Americans continue to refinance with new
loans the same size or smaller than the loans they are replacing. Freddie Mac's third quarter refinance
analysis shows that 54 percent of homeowners who refinanced during the third
quarter of 2012 took new loans of approximately the same size as the old and 29
percent brought funds to the table to reduce their mortgage balance. The aggregate 83 percent is only slightly
below the record 85 percent of non-cash out borrowers in the fourth quarter of
The 17 percent of homeowners who took
out a new loan more than 5 percent larger than the old loan, Freddie Mac's
definition of a cash-out refinancing, is the same as in the second quarter and
the third quarter of 2011. These numbers
are a vast departure from cash-out percentages during the period from Q4 2005
to Q3 2007 which always exceeded 80 percent.
who refinanced reduced their interest rate by an average of 1.7 percentage
points or a savings of about 31 percent in interest rate, the largest percent
reduction in the 27 years Freddie Mac has been tracking the data.
The net dollars of home equity
converted to cash as part of a refinance, adjusted for consumer-price
inflation, remained at a low volume. In the third quarter, an estimated $7.7
billion in net home equity was cashed out during the refinance of conventional
prime-credit home mortgages, up from an estimated $5.9 billion in the second
quarter, but substantially less than during the peak cash-out refinance volume
of $84 billion during the second quarter of 2006. An additional $8.7 billion was added to loan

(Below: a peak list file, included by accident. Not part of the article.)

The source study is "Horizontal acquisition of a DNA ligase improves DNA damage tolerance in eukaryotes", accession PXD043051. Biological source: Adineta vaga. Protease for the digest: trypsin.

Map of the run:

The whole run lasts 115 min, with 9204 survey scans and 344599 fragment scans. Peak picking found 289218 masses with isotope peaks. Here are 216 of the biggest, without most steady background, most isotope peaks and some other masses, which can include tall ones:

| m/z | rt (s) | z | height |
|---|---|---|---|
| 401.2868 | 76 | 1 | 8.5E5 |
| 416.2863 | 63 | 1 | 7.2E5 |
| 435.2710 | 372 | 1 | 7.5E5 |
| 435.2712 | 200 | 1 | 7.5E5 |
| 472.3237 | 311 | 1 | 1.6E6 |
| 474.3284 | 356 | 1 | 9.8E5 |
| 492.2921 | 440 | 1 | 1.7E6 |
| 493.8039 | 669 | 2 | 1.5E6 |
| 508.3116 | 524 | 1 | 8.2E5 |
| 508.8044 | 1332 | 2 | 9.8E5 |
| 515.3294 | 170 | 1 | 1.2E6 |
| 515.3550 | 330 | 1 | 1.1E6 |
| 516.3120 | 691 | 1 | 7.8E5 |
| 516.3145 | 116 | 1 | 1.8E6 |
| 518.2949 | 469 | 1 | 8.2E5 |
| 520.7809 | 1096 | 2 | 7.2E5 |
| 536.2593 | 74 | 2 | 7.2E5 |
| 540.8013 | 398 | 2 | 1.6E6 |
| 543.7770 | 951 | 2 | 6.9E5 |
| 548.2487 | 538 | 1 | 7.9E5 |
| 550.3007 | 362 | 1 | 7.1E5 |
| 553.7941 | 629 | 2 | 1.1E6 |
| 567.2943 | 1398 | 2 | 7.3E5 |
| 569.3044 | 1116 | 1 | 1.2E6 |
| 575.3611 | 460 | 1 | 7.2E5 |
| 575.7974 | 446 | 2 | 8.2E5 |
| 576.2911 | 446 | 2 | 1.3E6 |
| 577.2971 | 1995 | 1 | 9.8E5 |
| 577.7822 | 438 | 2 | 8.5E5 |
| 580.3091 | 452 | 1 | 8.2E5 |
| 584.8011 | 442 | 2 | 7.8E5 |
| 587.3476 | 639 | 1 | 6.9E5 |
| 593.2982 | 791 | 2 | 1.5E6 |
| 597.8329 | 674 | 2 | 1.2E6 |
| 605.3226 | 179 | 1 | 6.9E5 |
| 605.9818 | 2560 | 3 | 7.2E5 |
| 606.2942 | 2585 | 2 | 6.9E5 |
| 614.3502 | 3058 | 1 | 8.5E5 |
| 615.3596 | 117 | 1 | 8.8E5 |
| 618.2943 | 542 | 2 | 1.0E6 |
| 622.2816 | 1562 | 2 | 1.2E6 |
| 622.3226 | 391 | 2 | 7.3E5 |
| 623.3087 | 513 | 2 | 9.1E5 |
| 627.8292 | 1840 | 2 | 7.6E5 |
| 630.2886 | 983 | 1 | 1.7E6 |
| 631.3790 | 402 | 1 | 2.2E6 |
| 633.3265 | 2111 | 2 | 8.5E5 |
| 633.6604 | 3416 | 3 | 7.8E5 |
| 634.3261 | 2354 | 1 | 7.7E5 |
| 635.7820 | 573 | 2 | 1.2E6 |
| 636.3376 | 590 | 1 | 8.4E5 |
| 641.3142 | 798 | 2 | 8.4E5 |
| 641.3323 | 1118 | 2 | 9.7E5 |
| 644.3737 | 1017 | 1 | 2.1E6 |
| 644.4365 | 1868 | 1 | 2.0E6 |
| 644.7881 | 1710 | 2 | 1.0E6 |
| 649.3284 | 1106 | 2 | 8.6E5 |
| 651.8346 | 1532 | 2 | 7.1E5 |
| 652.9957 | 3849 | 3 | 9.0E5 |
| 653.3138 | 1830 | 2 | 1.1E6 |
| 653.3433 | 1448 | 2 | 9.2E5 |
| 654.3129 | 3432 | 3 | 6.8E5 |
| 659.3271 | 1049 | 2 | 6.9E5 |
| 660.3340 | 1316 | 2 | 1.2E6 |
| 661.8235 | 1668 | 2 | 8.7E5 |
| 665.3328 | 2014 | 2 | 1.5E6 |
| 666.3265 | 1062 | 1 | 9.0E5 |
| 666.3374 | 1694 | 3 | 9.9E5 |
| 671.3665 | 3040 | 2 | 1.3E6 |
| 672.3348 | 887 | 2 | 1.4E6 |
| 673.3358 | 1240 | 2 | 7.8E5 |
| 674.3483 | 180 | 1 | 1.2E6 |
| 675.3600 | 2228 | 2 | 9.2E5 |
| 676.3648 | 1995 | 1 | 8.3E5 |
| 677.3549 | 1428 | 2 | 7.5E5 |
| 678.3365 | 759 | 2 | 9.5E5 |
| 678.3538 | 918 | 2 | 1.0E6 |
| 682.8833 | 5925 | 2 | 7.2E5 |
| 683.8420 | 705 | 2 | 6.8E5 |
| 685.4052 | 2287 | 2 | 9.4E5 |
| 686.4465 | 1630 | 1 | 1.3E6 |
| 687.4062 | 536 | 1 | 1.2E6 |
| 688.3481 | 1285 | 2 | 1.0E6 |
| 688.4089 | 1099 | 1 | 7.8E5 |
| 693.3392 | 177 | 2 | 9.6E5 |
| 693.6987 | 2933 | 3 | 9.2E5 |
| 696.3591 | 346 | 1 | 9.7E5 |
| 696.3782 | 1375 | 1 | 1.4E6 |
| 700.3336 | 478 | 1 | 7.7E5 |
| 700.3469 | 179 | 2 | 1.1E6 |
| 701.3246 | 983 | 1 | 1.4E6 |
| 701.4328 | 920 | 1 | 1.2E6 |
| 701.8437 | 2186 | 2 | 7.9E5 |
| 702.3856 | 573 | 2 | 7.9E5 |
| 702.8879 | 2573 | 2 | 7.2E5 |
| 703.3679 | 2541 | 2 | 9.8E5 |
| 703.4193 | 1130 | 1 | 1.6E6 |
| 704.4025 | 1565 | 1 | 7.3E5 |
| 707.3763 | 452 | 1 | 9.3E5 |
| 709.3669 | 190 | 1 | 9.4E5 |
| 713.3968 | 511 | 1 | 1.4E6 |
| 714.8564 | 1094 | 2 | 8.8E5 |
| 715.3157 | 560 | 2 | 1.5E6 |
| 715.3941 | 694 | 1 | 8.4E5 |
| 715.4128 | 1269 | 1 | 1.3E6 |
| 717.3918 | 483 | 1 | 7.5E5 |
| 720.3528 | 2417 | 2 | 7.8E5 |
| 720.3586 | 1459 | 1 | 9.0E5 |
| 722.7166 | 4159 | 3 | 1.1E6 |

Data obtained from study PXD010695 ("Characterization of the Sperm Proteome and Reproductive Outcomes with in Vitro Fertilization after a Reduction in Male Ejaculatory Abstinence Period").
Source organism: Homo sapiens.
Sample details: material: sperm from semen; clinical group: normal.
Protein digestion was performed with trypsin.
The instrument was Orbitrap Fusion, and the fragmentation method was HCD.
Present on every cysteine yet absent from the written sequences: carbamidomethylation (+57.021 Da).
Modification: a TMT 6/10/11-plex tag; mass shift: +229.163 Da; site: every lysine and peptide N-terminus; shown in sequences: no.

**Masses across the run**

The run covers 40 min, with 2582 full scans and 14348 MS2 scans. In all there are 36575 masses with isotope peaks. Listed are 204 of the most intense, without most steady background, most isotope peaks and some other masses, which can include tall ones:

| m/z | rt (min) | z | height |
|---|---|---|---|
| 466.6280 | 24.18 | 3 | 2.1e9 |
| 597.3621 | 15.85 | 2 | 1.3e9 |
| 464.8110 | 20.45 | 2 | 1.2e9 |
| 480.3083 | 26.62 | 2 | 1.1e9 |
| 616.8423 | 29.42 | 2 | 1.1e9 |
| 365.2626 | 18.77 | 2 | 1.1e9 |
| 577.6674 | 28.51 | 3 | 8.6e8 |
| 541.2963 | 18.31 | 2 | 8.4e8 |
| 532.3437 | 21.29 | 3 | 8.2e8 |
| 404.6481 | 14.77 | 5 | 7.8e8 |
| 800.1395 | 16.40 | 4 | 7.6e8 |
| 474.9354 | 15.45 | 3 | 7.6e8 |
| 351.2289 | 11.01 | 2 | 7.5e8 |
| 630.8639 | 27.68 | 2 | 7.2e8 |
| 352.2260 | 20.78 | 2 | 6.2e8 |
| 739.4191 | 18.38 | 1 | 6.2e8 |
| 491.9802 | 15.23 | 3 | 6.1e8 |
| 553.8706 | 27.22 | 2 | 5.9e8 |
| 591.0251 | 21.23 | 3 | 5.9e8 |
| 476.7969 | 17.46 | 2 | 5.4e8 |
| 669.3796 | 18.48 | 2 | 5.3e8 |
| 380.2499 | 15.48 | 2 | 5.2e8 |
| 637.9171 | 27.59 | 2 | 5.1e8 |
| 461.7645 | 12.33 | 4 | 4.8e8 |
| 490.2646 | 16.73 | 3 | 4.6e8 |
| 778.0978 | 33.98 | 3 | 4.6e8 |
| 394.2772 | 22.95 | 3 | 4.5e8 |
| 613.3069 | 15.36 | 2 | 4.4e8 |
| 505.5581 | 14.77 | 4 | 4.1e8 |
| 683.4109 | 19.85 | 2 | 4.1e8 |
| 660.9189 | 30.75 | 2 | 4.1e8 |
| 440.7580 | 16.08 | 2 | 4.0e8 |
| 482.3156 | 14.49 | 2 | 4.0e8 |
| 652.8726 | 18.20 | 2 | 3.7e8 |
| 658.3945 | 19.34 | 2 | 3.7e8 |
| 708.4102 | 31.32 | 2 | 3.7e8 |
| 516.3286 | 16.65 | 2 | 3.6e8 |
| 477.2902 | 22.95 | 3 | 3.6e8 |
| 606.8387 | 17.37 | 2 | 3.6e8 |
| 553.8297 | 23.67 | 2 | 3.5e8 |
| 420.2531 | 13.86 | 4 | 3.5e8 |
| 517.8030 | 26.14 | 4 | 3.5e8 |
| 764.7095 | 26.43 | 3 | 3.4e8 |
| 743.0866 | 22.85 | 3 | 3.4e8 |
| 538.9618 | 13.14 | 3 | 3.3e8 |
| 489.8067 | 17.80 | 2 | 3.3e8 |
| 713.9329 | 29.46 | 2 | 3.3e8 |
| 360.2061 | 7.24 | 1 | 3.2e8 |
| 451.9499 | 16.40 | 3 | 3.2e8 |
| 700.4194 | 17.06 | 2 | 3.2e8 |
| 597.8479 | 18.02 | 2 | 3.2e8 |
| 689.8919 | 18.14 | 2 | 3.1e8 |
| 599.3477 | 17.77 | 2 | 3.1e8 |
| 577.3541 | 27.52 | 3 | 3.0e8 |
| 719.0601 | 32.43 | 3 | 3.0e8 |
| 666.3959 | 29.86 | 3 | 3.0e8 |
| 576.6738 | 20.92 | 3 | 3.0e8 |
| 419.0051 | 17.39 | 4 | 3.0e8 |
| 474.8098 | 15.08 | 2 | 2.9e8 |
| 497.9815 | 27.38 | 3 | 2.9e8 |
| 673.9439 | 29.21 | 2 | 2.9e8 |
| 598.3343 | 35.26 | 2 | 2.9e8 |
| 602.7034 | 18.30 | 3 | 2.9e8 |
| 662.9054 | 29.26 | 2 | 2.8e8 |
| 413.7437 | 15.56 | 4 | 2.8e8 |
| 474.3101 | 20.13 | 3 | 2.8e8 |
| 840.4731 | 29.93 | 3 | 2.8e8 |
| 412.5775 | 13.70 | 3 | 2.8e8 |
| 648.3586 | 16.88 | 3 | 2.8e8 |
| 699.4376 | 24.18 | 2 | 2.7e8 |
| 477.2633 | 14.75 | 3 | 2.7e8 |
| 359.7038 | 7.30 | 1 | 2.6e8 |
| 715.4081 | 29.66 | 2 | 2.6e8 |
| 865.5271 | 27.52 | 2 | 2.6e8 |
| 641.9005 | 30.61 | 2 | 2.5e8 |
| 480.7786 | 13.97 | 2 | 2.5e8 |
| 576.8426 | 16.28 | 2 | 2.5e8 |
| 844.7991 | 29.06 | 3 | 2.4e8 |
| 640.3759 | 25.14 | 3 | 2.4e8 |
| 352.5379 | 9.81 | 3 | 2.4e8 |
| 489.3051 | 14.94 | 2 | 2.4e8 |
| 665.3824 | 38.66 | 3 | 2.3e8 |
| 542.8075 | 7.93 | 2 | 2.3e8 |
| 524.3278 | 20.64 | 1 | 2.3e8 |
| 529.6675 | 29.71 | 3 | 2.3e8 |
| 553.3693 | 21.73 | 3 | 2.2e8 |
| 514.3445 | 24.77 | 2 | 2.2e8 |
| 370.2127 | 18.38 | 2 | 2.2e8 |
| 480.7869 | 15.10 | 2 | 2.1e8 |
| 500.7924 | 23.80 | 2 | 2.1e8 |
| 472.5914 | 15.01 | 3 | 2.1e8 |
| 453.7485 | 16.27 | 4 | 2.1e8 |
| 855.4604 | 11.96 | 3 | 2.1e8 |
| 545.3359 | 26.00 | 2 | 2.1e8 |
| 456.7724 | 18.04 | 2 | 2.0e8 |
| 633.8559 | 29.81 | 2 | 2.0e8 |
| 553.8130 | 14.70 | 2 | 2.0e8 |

balances due to consolidation of second mortgages or home equity lines of
The median age of the loans that
were refinanced was 4.8 years compared to 5.1 years in the previous
quarter. Freddie Mac found that the
median appreciation of the collateral property over the life of the old loan
was -10 percent, down from -16 percent in the second quarter but double the
rate one year earlier. Collateral appreciation
has been negative since the third quarter of 2009.
Many of the loan metrics differed
between refinancing done under the Home Affordable Refinance Program (HARP) and
other refinances. The median collateral appreciation of HARP refinanced loans
was -31 percent over a prior loan life of 5.6 years and the average HARP
borrower had an interest rate reduction of 2 percentage points.
Frank Nothaft, Freddie Mac vice
president and chief economist said, "On average, borrowers who refinanced
reduced their interest rate by about 1.7 percentage points. On a $200,000 loan,
that translates into saving about $3,500 in interest during the next 12
months. Fixed-rate mortgage rates hit new lows during September, with 30-year
product averaging 3.5 percent and 15-year averaging 2.8 percent that month,
according to our Primary Mortgage Market Survey®".
Nothaft said the Survey also found
that 82 percent of loan applications during the third quarter were for
refinance, matching the record share of the fourth quarter of 2010 so Freddie
Mac has boosted its origination projection for the second half of 2012 to
account for the additional refinance activity expected.